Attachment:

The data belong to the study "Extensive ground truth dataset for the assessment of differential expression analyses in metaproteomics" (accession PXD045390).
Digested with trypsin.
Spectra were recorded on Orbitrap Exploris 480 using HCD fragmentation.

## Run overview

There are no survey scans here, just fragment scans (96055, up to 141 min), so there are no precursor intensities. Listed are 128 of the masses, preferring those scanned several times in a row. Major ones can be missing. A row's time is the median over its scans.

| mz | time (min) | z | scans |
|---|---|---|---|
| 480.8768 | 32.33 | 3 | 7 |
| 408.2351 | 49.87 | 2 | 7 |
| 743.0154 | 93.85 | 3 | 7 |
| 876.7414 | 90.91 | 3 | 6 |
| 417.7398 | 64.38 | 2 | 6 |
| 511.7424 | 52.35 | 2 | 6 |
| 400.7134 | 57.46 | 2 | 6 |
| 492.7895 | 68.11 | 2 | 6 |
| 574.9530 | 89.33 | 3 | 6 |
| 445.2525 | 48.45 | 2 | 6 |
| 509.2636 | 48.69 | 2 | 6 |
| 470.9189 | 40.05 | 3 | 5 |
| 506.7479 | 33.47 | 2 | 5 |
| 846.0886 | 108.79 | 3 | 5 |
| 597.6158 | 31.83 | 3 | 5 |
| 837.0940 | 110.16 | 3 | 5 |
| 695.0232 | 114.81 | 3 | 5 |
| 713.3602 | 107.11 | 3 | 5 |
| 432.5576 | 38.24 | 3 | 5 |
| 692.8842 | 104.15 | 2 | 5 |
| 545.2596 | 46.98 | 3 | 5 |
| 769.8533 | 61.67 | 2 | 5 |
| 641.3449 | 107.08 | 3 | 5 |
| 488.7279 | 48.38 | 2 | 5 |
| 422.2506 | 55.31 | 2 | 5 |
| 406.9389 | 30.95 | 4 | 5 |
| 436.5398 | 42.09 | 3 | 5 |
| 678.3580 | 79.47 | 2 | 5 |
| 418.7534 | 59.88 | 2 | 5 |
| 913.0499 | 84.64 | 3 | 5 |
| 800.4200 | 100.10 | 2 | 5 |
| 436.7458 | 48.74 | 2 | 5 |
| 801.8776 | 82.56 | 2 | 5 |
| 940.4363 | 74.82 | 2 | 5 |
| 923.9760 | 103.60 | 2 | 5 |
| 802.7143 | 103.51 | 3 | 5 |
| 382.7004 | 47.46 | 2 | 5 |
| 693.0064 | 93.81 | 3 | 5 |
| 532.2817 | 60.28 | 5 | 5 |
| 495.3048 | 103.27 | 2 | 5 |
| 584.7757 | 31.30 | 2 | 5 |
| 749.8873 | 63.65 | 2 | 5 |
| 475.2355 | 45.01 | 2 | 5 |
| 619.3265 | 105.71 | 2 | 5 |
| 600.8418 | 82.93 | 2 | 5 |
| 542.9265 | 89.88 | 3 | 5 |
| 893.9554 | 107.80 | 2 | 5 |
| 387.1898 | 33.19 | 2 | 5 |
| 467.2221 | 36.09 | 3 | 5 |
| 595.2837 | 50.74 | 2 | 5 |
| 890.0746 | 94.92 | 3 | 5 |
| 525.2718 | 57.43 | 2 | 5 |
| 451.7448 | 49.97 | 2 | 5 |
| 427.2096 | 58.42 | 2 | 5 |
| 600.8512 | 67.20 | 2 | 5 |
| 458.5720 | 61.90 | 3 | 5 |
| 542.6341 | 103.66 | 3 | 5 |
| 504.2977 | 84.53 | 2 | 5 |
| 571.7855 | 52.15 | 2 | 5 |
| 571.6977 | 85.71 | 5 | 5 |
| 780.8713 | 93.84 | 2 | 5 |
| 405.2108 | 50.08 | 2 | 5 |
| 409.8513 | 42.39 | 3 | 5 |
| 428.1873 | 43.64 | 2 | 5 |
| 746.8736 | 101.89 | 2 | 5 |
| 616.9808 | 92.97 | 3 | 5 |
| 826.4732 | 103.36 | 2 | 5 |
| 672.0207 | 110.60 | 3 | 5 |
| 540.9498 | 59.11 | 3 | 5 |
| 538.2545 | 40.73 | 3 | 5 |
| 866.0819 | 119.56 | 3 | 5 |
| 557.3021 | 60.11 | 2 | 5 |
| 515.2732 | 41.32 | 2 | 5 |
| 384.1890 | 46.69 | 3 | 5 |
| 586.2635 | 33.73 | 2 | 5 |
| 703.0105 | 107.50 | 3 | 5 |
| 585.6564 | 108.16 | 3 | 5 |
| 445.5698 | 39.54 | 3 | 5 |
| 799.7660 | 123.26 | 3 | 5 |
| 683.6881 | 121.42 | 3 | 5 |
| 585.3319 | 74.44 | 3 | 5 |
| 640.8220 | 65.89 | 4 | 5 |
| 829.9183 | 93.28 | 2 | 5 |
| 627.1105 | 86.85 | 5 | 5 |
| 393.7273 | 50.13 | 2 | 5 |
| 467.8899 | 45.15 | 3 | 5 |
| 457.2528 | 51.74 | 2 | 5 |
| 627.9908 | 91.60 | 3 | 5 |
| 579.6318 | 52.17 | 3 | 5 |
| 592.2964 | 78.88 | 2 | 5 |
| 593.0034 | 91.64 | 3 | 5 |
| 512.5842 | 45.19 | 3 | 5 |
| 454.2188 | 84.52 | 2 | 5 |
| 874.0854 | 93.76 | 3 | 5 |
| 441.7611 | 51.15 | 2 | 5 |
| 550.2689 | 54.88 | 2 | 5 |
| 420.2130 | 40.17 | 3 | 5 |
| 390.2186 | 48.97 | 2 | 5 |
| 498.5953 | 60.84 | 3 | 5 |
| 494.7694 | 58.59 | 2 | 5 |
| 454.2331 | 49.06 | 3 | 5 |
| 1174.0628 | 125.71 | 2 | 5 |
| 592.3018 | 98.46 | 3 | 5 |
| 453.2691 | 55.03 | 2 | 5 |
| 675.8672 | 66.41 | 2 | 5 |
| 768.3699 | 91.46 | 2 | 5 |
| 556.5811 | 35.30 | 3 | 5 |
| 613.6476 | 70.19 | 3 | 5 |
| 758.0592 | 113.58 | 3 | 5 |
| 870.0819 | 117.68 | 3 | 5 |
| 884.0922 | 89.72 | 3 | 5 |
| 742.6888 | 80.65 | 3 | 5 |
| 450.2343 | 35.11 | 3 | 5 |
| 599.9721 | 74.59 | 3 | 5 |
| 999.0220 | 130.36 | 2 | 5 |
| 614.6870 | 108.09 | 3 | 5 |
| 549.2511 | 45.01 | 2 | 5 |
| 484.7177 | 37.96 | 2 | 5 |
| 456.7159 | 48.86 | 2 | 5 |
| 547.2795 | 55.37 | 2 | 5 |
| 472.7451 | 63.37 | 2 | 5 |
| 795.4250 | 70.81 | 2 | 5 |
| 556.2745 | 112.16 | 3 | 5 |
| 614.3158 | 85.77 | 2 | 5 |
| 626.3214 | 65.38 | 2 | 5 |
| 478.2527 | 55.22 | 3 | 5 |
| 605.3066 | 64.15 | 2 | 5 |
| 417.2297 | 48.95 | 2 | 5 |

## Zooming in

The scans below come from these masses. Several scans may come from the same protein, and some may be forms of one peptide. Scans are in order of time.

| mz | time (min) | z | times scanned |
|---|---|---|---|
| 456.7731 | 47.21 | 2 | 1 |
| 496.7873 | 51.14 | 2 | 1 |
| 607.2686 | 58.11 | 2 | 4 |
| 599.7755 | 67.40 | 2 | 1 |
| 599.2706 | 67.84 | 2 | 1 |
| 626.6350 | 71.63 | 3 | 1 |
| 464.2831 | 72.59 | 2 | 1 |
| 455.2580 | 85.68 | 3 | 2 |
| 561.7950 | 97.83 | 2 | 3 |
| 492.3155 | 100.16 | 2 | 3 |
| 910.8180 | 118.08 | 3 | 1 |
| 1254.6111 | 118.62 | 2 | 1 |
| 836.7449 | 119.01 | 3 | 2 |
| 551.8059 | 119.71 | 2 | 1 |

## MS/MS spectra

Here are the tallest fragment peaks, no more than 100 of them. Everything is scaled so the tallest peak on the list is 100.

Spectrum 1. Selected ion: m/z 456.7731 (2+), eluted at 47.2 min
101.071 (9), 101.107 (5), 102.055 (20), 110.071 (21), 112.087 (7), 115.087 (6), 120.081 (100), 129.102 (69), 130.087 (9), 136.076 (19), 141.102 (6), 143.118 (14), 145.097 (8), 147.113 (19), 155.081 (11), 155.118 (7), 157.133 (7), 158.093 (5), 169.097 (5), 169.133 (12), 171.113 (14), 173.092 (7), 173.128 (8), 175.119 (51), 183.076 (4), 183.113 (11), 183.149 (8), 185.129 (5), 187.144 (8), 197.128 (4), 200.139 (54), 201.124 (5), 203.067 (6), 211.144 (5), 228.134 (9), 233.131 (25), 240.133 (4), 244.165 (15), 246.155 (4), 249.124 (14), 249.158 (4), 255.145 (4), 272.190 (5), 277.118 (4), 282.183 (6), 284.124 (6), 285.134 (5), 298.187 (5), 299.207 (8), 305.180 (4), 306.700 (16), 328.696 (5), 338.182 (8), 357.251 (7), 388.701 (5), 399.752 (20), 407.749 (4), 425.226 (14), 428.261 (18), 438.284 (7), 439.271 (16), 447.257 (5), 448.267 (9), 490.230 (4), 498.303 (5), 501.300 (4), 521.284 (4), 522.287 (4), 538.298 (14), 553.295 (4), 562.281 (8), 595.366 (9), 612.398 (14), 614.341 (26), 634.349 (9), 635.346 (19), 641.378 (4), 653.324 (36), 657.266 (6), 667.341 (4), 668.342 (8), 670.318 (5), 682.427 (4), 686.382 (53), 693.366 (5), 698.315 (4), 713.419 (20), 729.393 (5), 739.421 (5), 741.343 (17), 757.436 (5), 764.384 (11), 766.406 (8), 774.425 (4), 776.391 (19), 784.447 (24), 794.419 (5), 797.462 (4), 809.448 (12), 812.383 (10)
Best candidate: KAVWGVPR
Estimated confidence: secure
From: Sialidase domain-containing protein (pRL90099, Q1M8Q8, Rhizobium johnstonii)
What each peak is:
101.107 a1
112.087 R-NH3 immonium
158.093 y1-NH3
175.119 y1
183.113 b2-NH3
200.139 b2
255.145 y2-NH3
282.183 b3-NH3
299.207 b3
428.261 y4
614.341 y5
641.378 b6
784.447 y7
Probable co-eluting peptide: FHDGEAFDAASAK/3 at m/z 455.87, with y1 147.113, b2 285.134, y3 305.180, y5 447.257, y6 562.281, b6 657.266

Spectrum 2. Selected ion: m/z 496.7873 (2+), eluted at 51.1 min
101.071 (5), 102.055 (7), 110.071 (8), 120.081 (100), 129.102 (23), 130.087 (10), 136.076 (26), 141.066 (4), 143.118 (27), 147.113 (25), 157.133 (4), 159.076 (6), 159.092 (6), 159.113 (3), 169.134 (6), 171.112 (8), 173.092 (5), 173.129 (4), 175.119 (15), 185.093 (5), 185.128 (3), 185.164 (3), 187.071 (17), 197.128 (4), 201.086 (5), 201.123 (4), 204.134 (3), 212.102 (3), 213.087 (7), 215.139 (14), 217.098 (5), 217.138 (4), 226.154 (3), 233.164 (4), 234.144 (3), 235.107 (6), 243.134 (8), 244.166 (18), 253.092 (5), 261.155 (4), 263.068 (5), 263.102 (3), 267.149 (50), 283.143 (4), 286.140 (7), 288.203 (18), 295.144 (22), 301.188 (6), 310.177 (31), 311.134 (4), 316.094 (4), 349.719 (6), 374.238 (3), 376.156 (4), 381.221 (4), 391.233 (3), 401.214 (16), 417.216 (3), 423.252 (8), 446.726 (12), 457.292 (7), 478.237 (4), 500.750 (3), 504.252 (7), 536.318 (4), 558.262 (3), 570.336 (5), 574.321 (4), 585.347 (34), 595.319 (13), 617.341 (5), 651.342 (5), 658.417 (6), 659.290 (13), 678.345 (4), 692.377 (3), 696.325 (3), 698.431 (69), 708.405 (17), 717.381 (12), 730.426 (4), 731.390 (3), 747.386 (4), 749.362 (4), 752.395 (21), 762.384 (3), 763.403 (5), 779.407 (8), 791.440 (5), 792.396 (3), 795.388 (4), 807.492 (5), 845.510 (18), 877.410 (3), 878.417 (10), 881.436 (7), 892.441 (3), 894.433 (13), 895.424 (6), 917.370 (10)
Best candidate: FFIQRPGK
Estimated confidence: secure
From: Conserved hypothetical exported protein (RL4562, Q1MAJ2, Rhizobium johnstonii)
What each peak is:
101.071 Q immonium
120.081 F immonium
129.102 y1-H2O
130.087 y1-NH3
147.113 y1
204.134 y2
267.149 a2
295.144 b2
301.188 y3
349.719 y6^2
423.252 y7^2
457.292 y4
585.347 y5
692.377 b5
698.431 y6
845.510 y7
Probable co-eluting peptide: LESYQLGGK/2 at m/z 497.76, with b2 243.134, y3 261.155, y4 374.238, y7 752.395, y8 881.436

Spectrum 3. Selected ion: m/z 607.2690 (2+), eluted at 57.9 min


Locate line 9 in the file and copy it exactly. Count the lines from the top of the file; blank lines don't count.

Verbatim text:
| 408.2351 | 49.87 | 2 | 7 |